Why do seagulls like to live by the sea? Because if they lived by the bay they would be bagels!: Public History and Social Media

How you present yourself online can have as much of an effect as how you present yourself in real life, which can be good or bad depending on who you are. The big “threat” that people use is that everything you post is out there forever. While that is true, how many people are actually going to be looking that closely at the stuff you are posting?

People use social media for different reasons and therefore their digital personas differ. There are a group of people known as “twitterstorians” who are basically historians on twitter. They run their accounts on a professional level, posting news articles and facts. Generally they are not very personal accounts, unless they are posting opinions on current news or even historical events. What makes them different from me is that they have a professional account and I run personal accounts. For the most part, my goal is not to appeal to professionals and strangers, it is to talk to people I know. I run this blog for class, which is 98% professional and academic and 2% bad jokes and references. I also have started a site for my photography in order to keep my works in an easily accessible place. However, I have many other accounts on different platforms and I don’t see a need to run them in a professional way. That’s not to say I am unprofessional, I try to keep most of the stuff I post appropriate for a general audience because my name is attached to it, but I don’t see a need right now for me to run professional accounts. For example, my twitter currently consists of tweets about podcasts, movies, music, and my terrible sleeping habits.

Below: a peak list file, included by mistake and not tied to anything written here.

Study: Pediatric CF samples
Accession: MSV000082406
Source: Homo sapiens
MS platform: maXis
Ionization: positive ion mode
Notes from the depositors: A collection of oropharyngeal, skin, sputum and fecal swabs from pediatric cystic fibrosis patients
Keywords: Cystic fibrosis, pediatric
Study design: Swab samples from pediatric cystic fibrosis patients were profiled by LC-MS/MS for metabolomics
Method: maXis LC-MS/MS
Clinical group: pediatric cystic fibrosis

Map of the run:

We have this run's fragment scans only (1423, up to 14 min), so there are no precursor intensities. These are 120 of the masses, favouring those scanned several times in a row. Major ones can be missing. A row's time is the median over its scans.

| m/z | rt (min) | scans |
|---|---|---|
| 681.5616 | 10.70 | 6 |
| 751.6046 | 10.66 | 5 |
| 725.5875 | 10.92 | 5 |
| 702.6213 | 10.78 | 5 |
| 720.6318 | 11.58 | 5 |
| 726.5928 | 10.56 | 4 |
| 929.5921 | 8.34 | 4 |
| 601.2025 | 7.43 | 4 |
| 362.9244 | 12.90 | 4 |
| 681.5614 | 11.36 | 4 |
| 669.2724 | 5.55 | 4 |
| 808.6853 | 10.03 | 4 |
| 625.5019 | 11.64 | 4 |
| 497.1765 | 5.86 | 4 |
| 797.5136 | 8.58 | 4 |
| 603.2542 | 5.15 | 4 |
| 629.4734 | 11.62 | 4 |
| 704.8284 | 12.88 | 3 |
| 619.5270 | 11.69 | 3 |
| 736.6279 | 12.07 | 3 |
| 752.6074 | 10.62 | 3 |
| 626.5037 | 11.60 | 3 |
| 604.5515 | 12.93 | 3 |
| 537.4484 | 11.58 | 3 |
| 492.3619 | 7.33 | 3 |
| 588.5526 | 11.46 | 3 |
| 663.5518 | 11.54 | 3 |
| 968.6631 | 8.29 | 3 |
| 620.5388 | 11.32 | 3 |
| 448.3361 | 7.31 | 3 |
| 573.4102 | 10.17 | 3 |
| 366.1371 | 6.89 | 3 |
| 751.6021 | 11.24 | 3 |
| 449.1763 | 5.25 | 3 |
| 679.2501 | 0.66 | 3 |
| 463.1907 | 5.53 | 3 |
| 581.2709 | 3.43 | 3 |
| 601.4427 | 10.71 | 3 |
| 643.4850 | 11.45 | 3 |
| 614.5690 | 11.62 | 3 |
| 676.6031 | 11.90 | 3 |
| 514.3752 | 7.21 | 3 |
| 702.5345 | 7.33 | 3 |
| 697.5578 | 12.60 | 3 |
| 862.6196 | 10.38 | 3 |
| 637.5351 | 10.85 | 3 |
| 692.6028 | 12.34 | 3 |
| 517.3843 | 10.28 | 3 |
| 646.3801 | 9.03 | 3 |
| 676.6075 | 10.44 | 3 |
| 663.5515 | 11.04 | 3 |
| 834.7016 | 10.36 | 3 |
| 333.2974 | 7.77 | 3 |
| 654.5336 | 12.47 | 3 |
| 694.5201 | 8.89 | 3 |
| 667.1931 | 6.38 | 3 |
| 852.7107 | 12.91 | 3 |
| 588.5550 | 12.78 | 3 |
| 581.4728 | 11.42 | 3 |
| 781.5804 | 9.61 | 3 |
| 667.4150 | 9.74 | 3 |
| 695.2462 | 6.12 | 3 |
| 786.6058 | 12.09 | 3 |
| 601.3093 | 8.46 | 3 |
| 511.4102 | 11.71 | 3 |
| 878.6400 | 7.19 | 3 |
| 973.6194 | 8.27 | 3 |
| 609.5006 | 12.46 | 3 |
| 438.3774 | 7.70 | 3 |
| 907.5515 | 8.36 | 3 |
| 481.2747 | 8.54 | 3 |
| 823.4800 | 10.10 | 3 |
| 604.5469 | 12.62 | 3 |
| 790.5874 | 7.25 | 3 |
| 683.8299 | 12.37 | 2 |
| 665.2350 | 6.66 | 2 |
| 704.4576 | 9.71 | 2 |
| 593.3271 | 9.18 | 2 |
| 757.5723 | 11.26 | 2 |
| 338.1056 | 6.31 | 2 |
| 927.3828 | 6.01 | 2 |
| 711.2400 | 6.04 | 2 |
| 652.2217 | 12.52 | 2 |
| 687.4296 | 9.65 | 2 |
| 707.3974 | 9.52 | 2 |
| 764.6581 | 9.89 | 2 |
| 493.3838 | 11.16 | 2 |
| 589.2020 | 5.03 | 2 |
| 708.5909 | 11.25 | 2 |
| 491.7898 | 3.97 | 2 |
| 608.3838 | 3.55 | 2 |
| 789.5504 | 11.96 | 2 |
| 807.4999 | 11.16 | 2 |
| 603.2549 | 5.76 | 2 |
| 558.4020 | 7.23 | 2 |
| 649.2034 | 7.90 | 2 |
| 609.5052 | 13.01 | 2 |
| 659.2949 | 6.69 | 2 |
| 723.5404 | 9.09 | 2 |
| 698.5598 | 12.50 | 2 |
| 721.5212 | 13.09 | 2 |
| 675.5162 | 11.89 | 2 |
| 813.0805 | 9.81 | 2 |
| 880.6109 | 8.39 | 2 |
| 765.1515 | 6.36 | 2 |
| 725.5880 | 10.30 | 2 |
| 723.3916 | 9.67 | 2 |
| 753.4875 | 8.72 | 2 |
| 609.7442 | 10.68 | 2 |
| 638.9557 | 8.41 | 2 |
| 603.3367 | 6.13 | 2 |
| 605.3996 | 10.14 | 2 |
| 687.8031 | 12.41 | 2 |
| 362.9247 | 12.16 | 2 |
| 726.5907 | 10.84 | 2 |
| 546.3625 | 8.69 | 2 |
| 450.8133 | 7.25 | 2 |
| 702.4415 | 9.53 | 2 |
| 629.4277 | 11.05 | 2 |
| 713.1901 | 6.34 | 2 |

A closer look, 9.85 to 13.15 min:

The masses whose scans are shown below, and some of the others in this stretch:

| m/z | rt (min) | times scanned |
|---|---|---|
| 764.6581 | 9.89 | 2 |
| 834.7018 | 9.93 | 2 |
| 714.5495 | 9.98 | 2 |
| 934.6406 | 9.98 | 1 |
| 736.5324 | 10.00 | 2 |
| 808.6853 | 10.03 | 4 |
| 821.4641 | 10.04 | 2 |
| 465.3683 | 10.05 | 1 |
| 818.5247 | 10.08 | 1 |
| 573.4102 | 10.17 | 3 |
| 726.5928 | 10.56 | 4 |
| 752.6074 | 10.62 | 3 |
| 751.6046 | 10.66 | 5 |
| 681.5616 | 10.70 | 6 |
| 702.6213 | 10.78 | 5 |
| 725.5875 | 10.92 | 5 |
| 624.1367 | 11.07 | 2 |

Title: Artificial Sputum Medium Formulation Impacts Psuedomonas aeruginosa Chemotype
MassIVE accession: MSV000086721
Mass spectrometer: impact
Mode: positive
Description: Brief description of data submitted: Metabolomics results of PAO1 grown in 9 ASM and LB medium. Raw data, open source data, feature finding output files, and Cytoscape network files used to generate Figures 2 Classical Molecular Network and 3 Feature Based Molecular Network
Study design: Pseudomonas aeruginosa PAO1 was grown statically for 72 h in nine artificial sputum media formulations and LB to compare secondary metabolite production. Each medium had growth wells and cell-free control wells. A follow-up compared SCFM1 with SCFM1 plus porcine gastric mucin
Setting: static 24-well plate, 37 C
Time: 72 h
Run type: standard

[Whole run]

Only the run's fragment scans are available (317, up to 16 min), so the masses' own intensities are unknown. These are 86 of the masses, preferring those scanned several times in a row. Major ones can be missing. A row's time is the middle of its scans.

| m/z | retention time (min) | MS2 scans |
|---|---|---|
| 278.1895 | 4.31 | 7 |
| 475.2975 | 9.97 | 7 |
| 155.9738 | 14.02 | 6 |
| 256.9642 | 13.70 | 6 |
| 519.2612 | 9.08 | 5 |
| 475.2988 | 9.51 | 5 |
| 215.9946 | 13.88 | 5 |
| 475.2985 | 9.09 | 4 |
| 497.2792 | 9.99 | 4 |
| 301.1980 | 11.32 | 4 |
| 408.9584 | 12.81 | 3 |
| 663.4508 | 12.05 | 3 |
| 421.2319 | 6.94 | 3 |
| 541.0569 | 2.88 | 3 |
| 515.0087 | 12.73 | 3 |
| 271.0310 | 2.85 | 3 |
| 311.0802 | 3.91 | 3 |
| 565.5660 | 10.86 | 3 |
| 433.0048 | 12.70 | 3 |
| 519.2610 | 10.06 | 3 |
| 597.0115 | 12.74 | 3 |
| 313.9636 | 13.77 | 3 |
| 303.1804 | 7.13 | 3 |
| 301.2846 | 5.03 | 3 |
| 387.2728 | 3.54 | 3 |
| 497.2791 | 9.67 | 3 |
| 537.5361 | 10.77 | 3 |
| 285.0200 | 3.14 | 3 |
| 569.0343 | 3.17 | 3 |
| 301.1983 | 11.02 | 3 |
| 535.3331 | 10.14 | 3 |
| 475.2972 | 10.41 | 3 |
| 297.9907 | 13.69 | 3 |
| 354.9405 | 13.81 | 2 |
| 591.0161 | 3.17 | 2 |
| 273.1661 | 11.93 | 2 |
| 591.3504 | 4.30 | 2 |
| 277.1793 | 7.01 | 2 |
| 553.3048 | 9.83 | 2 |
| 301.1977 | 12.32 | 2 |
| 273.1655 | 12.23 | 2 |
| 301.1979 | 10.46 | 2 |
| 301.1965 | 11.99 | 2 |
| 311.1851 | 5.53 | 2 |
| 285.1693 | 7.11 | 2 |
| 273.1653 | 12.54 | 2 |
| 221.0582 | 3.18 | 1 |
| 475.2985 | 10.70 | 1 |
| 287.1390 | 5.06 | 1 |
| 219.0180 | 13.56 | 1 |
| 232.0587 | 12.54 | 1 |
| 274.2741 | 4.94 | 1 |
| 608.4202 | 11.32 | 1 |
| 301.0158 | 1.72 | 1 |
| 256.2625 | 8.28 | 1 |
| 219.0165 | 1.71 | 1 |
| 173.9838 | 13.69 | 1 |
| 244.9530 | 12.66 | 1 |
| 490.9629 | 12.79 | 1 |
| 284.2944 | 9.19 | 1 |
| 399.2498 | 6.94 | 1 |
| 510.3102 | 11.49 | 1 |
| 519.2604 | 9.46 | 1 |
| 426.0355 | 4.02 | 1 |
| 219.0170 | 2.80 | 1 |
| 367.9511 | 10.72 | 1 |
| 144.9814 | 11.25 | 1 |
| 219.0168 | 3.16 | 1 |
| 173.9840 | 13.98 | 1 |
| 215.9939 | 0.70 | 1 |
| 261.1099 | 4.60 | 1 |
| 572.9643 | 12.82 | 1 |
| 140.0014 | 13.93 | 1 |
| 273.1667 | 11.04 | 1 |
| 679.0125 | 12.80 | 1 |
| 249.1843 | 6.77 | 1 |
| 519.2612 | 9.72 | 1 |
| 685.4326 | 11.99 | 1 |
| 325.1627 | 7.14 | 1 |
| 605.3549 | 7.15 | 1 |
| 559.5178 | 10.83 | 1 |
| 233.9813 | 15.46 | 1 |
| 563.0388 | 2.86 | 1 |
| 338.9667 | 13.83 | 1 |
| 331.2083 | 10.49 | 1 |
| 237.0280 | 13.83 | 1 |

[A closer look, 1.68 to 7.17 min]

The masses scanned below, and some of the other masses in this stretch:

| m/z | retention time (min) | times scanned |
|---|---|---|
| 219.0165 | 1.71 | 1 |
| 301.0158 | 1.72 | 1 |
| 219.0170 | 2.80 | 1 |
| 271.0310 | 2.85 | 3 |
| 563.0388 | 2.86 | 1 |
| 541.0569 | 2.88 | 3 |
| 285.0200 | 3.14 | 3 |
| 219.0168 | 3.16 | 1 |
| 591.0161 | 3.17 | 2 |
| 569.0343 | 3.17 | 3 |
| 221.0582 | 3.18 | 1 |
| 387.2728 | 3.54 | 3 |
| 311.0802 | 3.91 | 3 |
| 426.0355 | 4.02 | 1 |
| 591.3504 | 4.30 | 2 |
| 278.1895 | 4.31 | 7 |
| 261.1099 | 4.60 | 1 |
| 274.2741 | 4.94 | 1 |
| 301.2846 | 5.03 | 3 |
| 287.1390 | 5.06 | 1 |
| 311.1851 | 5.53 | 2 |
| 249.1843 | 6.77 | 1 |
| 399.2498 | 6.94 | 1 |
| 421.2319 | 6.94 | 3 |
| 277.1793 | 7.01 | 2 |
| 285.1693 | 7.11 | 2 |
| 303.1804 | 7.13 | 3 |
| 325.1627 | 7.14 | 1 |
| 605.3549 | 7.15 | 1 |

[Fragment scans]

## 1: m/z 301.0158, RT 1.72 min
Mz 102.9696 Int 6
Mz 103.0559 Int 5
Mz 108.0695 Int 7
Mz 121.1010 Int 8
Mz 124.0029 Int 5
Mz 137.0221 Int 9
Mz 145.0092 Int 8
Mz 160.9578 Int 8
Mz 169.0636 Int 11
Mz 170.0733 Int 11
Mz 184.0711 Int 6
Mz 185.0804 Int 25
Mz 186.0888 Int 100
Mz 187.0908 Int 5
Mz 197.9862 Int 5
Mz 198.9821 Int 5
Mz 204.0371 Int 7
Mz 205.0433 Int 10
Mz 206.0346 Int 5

I do not really have a lot of followers, nor is that my goal. I have accounts because I enjoy the platform (or got sucked in and I can’t leave) and I want to share my thoughts and art with people who want to see them. If you are trying to get followers, I would first start with friends. The support at the beginning of people you know will kickstart your account. From there you can try branching out, replying to similar accounts with your ideas and thoughts and utilizing search tools, like hashtags. Not everyone or every topic is going to be successful so it involves trial and error, but just because your following is small it doesn’t make it worthless so stick with it. An institution has the ability to promote their social media on their website and in the institution on fliers or even activities. For example, I was recently at the Connecticut Historical Society (CHS) where, in their exhibit, they prompted visitors to take pictures and use a specific hashtag when they posted in on Instagram. Other places do contests in a similar fashion. So an institution is going to have an easier time with promotions than a personal account. Just don’t be that person who comments on everything and says “check out my _____” because nobody likes that person and it is a guaranteed way to for me, at least, not to click on it.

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